Office holders are a self-selected group; you don't get elected if you don't put your name on the ballot. There are many people who would do a great job, but who would never think to run. Find them. Badger them. Get them elected. They might not thank you for it, but a lot of other people will.
When we're talking about technology that involves weapons of mass destruction, nuclear, chemical or biological weapons, there has to be an element of preemption.
Having a Congress with a more diverse educational and professional background would serve the country well. And given the budget challenges facing America today, we might benefit from a few more cold, calculating problem solvers, and fewer courtroom impresarios.
The Internet will win because it is relentless. Like a cannibal, it even turns on it own. Though early portals like Prodigy and AOL once benefited from their first-mover status, competitors surpassed them as technology and consumer preferences changed.
The media love coarse debate because coarse debate drives ratings and ratings generate profits. Unless the TV producer happens to be William Shakespeare, an argument is more interesting than a soliloquy - and there will never be a shortage of people willing to argue on TV.
The constant need for special waivers is symptomatic of poorly written public policy. It's a signal that the cost of compliance is unreasonably high; the benefits are hard to measure; and either legislators or regulators have failed to do their homework.
Households and businesses cut expenses every day. Passing a financial down payment alongside the debt limit sends the right message to the public, and gives members of Congress greater comfort, or cover, depending on your perspective.
The precise point at which a tax deduction becomes a 'loophole' or a tax incentive becomes a 'subsidy for special interests' is one of the great mysteries of politics.
The voters are going to decide in November who is going to fix their personal family dismay over not having jobs in America. They are going to pick Mitt Romney.
Political pandering comes in all shapes and sizes, but every four years the presidential primary bring us in contact with its purest form - praising ethanol subsidies amid the corn fields of Iowa.
Politicians also have a love affair with the 'small business exemption.' Too much paperwork? Too heavy a burden? Not enough time? Just exempt small businesses from the rule. It sounds so pro-growth. Instead it's an admission that the costs of a regulation just can't be justified.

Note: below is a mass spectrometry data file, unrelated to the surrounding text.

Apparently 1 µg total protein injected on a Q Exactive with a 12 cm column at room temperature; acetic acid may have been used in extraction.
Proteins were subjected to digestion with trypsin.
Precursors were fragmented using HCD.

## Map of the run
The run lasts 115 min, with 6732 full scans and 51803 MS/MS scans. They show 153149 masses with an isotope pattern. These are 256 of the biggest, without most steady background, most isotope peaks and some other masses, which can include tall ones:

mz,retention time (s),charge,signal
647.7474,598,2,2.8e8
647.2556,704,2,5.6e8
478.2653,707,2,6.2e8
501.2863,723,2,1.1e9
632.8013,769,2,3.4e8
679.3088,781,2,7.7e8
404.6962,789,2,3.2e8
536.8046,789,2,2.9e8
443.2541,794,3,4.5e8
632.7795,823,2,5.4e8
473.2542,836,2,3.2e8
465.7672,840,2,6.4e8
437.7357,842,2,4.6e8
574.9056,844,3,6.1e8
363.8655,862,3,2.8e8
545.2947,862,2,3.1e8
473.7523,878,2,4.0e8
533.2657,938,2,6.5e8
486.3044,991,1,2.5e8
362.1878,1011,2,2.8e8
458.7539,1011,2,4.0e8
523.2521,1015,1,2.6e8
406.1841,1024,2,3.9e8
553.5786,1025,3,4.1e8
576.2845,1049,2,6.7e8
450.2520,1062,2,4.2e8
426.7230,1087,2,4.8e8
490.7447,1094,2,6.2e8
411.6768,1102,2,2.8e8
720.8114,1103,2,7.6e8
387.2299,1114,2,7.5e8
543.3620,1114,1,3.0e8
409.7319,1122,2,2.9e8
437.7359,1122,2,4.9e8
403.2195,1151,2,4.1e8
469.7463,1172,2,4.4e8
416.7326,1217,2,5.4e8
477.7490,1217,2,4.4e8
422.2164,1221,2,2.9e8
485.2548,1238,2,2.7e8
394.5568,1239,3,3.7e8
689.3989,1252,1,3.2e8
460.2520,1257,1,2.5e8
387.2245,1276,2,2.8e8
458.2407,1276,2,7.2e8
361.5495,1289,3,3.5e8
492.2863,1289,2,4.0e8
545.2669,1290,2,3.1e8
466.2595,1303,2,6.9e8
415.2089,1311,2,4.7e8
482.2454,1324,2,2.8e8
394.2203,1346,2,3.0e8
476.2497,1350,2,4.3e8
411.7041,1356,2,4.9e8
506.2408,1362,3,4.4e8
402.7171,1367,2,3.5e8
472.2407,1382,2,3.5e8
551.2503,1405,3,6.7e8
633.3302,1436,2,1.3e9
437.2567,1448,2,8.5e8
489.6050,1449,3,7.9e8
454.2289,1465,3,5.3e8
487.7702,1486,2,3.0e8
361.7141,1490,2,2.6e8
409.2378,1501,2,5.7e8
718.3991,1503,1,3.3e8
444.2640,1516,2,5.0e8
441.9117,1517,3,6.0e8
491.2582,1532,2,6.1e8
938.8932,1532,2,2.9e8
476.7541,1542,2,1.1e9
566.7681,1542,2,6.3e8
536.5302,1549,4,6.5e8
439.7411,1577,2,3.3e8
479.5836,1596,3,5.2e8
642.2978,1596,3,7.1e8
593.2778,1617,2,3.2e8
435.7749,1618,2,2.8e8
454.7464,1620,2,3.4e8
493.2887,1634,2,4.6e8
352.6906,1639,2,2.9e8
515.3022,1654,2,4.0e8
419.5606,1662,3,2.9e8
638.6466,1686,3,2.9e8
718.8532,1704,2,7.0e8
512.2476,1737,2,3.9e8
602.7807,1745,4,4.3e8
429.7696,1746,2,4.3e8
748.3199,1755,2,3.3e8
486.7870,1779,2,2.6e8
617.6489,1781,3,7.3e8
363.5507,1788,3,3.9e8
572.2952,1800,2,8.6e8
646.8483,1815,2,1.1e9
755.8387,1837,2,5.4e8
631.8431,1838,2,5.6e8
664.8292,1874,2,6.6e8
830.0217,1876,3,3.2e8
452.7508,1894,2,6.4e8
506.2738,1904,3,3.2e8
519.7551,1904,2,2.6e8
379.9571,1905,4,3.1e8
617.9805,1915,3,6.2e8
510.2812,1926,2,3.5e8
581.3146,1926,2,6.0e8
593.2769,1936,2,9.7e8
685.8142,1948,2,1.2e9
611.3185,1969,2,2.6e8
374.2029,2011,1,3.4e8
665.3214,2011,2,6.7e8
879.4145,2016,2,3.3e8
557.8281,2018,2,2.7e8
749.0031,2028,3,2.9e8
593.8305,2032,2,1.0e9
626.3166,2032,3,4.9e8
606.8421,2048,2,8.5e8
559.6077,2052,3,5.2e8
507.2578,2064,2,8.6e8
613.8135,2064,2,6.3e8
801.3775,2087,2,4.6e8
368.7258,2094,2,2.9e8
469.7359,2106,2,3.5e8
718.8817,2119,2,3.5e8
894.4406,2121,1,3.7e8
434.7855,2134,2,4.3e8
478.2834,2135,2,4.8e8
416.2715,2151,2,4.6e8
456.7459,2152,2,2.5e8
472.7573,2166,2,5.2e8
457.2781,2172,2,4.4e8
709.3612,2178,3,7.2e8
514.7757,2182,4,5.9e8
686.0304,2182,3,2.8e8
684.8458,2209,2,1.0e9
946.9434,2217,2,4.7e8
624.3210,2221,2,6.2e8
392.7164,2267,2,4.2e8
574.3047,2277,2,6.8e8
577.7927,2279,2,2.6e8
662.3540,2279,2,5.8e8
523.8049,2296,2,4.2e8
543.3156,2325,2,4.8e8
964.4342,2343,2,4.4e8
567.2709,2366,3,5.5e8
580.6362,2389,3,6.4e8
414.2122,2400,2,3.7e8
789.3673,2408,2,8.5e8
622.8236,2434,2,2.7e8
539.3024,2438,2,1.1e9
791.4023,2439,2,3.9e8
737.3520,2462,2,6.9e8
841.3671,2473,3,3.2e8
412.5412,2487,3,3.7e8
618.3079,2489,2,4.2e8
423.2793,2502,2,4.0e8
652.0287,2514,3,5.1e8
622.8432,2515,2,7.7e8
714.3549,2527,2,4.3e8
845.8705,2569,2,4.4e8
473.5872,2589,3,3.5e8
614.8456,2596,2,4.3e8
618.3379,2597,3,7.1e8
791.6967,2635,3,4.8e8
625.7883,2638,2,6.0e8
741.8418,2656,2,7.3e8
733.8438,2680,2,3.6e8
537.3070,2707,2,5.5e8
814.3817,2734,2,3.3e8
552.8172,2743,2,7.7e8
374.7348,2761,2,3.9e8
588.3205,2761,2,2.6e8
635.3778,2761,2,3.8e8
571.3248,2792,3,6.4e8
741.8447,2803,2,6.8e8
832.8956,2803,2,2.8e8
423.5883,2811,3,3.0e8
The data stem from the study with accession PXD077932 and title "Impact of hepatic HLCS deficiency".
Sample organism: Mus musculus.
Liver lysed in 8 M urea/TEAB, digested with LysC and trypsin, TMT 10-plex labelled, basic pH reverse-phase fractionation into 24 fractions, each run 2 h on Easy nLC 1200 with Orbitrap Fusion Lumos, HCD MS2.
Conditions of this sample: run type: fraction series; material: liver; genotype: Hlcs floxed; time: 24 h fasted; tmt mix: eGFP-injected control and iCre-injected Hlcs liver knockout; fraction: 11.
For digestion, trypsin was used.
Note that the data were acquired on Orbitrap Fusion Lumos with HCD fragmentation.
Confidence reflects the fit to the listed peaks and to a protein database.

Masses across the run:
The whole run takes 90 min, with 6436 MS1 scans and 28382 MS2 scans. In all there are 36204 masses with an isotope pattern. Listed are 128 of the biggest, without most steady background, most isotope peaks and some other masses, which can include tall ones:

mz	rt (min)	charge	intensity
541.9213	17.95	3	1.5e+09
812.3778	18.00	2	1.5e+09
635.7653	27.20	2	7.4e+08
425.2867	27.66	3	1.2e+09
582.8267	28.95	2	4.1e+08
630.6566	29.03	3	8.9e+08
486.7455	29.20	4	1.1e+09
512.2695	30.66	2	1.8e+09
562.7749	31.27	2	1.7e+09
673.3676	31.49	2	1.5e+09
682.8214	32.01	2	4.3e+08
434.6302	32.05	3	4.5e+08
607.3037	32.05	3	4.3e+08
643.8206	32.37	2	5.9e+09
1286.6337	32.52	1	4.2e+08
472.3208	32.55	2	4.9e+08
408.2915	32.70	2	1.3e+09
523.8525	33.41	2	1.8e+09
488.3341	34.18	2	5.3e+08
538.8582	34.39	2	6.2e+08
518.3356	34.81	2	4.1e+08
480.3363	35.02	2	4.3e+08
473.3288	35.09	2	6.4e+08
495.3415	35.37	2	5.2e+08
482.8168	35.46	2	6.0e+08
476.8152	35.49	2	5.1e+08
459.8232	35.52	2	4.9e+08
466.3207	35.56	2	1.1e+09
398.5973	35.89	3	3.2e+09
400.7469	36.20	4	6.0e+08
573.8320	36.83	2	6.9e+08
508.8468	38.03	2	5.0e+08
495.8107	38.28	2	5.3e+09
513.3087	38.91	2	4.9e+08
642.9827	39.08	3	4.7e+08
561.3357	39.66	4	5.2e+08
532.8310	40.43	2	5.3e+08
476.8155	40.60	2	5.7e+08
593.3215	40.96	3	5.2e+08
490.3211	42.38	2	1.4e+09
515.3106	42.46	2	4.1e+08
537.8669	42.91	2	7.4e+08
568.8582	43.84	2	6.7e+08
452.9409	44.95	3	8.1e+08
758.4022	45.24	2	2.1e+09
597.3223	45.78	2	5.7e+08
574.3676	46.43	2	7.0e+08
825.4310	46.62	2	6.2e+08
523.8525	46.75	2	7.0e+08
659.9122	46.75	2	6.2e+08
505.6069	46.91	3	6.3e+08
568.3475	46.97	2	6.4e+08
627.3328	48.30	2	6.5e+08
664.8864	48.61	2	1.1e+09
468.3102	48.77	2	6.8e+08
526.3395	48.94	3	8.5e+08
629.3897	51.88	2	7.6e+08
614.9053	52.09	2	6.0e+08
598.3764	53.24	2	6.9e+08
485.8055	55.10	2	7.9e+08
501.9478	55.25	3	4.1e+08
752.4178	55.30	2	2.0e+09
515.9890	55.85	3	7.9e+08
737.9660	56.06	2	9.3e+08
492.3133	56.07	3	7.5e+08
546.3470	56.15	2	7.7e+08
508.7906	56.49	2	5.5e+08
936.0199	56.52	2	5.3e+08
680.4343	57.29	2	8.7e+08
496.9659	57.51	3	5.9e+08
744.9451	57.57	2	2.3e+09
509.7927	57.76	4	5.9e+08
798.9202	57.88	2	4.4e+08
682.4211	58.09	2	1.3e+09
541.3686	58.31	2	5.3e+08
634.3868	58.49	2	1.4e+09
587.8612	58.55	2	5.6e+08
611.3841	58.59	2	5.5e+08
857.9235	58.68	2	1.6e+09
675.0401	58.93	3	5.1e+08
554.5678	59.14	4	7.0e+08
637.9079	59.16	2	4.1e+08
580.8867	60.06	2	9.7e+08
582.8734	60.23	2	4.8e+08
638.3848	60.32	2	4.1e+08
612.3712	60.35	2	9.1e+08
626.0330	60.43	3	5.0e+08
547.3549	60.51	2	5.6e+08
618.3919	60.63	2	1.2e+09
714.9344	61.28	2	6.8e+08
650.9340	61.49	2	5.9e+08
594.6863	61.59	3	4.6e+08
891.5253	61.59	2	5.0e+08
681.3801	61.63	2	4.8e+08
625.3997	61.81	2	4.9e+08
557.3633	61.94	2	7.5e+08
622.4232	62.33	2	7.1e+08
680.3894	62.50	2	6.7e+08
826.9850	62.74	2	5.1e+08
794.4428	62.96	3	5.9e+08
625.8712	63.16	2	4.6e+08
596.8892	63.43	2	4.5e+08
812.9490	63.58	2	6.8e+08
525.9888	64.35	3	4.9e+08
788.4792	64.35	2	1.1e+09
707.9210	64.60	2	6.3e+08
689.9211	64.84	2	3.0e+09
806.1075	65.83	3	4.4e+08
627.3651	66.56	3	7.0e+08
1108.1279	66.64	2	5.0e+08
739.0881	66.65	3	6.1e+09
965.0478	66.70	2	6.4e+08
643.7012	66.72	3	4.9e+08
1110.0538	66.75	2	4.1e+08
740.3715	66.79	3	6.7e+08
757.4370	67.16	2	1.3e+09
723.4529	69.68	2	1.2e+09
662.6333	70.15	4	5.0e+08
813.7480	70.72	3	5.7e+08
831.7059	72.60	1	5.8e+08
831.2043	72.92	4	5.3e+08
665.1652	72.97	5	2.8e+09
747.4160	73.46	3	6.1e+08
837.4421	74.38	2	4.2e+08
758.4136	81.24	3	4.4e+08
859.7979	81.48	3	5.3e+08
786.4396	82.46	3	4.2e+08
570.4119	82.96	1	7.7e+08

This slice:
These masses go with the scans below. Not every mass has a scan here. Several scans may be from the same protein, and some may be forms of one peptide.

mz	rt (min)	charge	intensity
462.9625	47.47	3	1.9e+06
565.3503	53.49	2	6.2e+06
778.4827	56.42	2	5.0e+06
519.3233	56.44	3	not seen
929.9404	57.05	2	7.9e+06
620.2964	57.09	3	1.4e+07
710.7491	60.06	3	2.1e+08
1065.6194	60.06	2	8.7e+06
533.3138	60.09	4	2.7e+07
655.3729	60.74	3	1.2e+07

Not since the steam engine has any invention disrupted business models like the Internet. Whole industries including music distribution, yellow-pages directories, landline telephones, and fax machines have been radically reordered by the digital revolution.
The campaigns of Steve Forbes, Pat Buchanan, Ross Perot, and John McCain all outperformed expectations on their support from independent voters. They made no effort to shy away from ideology, but conveyed to voters that their policies were driven by principle, not party talking points.
After everyone has had a chance to bluster, posture, and pontificate, we are left with one basic question: under any foreseeable circumstance, would it be in our national interest to default on our debt? The answer is unequivocally no.
Growing up, I was encouraged to get a good education, get a real job doing something I enjoyed, and, should the opportunity present itself, consider public service as just that: a chance to serve, not an end in itself.
Simply put, broadband voice is an interstate matter that must be dealt with through clear national standards.
It worries me about our unwillingness to really address reforms and modernization in Medicare. This thing was designed 37 years ago. It has not evolved to keep pace with current medical technology.
President Obama has outsourced a major portion of the U.S. space program to the Russians. That's national policy. Taxpayer money. So let's stop playing games with this outsourcing distortion and talk about the fact that when we need is a president that knows how to manage big enterprise and create jobs.
Candidates and their consultants keep making the same mistake. They assume that all independents are bundled neatly together ideologically between Republicans and Democrats.
Politicians are usually the first to forget that if you assume someone else is acting in bad faith, they will do the same to you. Questioning motives poisons the well.